Federal Officials Consider New Nuclear Plant
By Associated Press
Scottsboro AL – The U.S. Nuclear Regulatory Commission is sorting through testimony from supporters of a proposed nuclear plant who cite benefits to the local economy and opponents who warn of potential health risks.
NuStart, a consortium of nuclear utilities including the Tennessee Valley Authority, wants to build the plant next to the TVA's unfinished Bellefonte site, which also has two units. After investing $4.2 billion, TVA stopped construction at the site in 1988 because of debt and a reduced demand for electricity at the time.
But Jack Bailey, TVA vice president of nuclear generation, said nuclear power is now the best means for meeting the growing demand for electrical energy in the Tennessee Valley and other options like wind or solar energy aren't ready.
Bailey was among several people, including local civic and government officials, who spoke at the first of two public meetings the commission held at the Scottsboro Goosepond Civic Center this week. The meetings are among several steps the NRC requires before deciding whether to grant a combined construction/operating license for the plant.
Don Safer, chairman of the Tennessee Environmental Council, said he was worried about the health dangers such a plant would bring to the area.
"It's a high-risk technology," the Nashville resident said during Thursday's hearing.
"There's no safe dose of radiation," he said, claiming the proposed plant would not be able to control routine releases of low levels of radiation into the environment."
The NRC will continue to accept written comments on the proposed plant through April 25 and is scheduled to release a summary of that statement on Aug. 19. The draft is to be issued to the Environmental Protection Agency next March and another public hearing will be held before the final draft is approved.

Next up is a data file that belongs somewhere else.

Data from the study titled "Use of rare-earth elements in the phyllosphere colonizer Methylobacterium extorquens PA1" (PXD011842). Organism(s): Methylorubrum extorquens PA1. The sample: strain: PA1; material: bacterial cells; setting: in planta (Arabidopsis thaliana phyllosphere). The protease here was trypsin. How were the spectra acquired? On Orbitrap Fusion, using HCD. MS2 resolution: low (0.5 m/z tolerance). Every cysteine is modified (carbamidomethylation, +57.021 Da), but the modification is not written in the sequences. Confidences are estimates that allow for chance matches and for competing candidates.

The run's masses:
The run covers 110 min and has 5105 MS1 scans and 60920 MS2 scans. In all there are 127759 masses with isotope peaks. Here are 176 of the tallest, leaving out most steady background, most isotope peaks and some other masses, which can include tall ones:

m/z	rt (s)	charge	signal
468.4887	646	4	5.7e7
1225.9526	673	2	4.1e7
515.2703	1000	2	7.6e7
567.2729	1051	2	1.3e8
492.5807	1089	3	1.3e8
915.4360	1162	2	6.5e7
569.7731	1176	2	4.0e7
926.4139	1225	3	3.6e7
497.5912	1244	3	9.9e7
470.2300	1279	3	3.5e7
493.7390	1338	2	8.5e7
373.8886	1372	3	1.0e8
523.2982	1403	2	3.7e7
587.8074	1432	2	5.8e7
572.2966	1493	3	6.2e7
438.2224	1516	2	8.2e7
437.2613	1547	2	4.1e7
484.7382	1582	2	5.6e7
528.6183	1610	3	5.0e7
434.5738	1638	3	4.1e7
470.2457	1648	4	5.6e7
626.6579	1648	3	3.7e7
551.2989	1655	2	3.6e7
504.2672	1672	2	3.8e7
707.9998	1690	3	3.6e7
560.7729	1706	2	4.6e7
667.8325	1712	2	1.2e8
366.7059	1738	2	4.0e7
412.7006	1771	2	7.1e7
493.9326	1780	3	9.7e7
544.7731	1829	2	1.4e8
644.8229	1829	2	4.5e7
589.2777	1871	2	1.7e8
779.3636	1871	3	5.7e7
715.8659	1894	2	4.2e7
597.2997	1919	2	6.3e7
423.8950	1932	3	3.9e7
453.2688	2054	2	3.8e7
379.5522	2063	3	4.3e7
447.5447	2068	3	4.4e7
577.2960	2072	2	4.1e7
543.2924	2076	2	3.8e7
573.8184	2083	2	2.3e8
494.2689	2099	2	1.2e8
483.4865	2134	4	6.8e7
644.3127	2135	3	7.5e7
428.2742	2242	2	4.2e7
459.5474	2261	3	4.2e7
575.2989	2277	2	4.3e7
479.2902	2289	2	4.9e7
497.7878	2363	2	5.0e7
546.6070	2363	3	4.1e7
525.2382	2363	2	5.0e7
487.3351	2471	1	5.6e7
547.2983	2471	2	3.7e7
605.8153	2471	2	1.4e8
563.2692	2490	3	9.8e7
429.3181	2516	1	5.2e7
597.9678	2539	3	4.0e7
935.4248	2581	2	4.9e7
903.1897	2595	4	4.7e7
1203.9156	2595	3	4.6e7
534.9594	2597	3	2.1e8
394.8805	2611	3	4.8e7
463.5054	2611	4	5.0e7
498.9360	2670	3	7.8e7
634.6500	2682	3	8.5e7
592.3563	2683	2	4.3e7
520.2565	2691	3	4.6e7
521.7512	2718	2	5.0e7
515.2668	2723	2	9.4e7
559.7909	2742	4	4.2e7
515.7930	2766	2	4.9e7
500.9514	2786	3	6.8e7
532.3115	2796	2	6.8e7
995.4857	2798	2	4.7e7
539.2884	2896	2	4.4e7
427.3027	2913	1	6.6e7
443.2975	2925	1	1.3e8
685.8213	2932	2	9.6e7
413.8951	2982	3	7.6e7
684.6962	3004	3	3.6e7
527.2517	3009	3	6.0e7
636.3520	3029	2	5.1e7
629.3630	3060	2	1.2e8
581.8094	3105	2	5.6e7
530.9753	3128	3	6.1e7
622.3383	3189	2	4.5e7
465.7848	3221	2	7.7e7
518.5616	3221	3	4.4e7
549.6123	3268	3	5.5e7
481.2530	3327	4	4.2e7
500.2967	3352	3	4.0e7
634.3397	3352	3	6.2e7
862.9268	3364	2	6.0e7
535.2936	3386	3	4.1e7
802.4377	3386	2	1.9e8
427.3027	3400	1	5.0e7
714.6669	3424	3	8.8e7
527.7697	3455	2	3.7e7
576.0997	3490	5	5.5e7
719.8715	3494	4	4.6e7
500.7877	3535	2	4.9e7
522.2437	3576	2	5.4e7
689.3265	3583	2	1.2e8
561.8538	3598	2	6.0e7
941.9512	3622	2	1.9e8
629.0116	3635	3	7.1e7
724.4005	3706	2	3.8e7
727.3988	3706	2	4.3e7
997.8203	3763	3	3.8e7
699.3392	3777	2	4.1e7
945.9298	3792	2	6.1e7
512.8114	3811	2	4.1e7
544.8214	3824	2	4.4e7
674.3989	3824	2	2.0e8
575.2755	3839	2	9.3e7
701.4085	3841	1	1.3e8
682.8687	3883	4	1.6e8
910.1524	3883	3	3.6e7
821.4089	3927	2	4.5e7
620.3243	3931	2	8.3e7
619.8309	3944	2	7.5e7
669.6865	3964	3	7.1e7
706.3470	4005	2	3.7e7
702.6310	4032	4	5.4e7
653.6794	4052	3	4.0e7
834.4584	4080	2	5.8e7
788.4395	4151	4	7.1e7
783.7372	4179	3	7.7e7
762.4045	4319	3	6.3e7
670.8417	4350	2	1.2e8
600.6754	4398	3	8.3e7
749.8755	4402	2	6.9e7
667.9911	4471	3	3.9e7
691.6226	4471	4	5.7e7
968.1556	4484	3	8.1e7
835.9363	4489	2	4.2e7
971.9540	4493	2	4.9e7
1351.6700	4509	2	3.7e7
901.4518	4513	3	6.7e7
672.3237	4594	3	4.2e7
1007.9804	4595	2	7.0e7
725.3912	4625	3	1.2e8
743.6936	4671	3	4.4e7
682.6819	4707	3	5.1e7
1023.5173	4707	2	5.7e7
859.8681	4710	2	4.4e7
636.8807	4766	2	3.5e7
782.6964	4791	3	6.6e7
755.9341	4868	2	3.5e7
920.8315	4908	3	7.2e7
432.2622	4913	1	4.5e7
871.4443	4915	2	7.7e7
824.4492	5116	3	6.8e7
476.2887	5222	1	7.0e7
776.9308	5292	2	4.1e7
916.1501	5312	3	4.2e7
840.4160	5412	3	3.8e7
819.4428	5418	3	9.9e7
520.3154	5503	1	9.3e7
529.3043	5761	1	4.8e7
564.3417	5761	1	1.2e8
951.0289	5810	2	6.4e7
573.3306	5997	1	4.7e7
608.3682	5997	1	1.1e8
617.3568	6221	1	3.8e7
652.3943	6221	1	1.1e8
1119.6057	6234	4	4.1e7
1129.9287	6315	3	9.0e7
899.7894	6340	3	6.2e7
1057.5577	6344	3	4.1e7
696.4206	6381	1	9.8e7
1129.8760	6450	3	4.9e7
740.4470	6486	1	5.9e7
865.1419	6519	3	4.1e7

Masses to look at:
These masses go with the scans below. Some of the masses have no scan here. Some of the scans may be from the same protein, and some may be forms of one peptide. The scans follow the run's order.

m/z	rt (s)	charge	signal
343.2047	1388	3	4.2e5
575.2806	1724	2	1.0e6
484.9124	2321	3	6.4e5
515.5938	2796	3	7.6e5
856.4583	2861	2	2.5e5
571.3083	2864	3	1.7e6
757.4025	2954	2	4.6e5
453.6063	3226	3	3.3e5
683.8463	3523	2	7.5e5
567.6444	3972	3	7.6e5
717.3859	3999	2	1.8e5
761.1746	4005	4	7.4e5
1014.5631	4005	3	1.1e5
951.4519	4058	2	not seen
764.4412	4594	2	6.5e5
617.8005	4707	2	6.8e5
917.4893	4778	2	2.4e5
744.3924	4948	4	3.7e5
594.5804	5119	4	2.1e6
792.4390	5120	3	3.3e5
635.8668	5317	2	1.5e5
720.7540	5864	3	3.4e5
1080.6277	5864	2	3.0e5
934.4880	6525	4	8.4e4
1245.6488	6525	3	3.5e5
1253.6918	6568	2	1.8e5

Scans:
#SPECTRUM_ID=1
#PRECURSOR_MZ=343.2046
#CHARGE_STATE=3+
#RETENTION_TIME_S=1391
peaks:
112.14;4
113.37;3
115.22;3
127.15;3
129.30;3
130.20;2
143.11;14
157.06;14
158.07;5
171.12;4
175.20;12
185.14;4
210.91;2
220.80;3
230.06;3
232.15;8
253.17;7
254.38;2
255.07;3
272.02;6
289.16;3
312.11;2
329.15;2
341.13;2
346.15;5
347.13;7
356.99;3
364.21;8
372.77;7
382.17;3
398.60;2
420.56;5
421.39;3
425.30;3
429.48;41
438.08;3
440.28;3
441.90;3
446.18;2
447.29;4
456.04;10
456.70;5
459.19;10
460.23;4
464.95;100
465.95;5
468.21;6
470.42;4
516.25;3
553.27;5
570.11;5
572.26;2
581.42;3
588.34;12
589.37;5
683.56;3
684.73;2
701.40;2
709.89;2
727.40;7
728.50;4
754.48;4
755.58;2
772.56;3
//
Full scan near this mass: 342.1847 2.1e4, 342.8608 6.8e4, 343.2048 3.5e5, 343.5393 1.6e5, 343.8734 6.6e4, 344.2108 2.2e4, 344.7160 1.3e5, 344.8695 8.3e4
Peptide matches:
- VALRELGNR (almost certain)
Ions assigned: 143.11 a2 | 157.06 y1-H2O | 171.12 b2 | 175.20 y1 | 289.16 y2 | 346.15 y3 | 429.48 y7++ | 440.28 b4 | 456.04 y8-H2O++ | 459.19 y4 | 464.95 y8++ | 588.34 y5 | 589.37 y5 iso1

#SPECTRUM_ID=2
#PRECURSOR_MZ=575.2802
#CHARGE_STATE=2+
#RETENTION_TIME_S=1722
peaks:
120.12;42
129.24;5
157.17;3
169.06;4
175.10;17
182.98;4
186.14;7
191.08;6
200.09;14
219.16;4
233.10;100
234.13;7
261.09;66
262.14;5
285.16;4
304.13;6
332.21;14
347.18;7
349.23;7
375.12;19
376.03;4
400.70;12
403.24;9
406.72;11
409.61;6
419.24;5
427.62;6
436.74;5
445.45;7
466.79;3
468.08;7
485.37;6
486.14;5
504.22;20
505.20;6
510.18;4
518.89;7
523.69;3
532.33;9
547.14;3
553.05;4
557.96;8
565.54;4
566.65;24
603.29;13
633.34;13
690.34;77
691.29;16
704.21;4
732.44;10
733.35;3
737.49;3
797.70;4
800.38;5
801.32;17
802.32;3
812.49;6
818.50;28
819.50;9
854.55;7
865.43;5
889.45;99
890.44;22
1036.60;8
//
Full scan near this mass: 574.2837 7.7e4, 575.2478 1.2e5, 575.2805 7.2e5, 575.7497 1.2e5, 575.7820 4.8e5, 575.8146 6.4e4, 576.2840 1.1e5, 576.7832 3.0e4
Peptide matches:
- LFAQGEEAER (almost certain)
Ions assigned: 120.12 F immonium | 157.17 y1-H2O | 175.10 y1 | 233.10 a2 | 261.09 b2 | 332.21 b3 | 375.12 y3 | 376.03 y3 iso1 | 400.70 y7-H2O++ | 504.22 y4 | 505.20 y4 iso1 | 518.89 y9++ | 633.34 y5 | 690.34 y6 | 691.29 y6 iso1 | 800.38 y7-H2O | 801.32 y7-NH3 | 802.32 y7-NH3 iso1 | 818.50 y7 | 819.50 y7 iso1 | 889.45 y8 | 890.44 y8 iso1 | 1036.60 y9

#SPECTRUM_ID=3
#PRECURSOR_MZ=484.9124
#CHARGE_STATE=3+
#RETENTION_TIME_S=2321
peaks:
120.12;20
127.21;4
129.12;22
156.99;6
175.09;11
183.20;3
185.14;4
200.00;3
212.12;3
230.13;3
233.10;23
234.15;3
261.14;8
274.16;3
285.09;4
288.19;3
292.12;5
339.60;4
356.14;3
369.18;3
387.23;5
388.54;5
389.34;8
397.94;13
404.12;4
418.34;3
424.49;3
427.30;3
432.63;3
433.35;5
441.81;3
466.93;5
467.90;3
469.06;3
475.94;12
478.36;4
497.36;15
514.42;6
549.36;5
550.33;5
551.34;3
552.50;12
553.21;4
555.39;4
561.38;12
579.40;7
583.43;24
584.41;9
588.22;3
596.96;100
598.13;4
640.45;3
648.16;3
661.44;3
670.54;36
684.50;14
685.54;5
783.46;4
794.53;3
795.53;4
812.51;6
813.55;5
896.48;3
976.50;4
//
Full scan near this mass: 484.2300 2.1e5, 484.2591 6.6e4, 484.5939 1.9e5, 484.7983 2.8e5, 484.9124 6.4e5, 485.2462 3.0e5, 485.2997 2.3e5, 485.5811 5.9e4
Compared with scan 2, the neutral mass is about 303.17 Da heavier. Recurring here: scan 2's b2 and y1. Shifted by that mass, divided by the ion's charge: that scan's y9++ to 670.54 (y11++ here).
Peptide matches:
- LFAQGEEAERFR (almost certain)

Bailey said construction is scheduled to begin 2012 on the first unit and 2013 on the second one. They are expected to be completed by 2017 and 2018, respectively, at a cost of up to $9 billion, he said.
Supporters included U.S. Rep. Bud Cramer, who was represented by Jim McCamy; the Jackson County Economic Development Authority (EDA), the Greater Jackson County Chamber of Commerce and the Jackson County Commission.
Lou Zeller, science director for the Bellefonte Efficiency & Sustainability Team, a local chapter of the Blue Ridge Environmental Defense League, said the amount of money that would be invested in the plant could be spent on safer sources of energy.
EDA Executive Director Dus Rogers said the 2,500 construction jobs and 800 permanent positions created by the project "will enhance the quality of life in Jackson County. It will be the largest economic development project in the county."
Safer said it's the "most risky and most damaging technologies" that locate in areas that are struggling economically and where officials find it difficult to reject them.
Safer said there's no plan for how nuclear waste from the plant will be safely stored or how the plant will eventually be decommissioned.
The danger of radioactive contamination from decommissioned nuclear plants can last 250,000 years, he said.
"Nuclear power is not the solution," Safer said. "It's the height of human arrogance to leave that kind of legacy."
Information from: The Huntsville Times, http://www.al.com/hsvtimes/hsv.html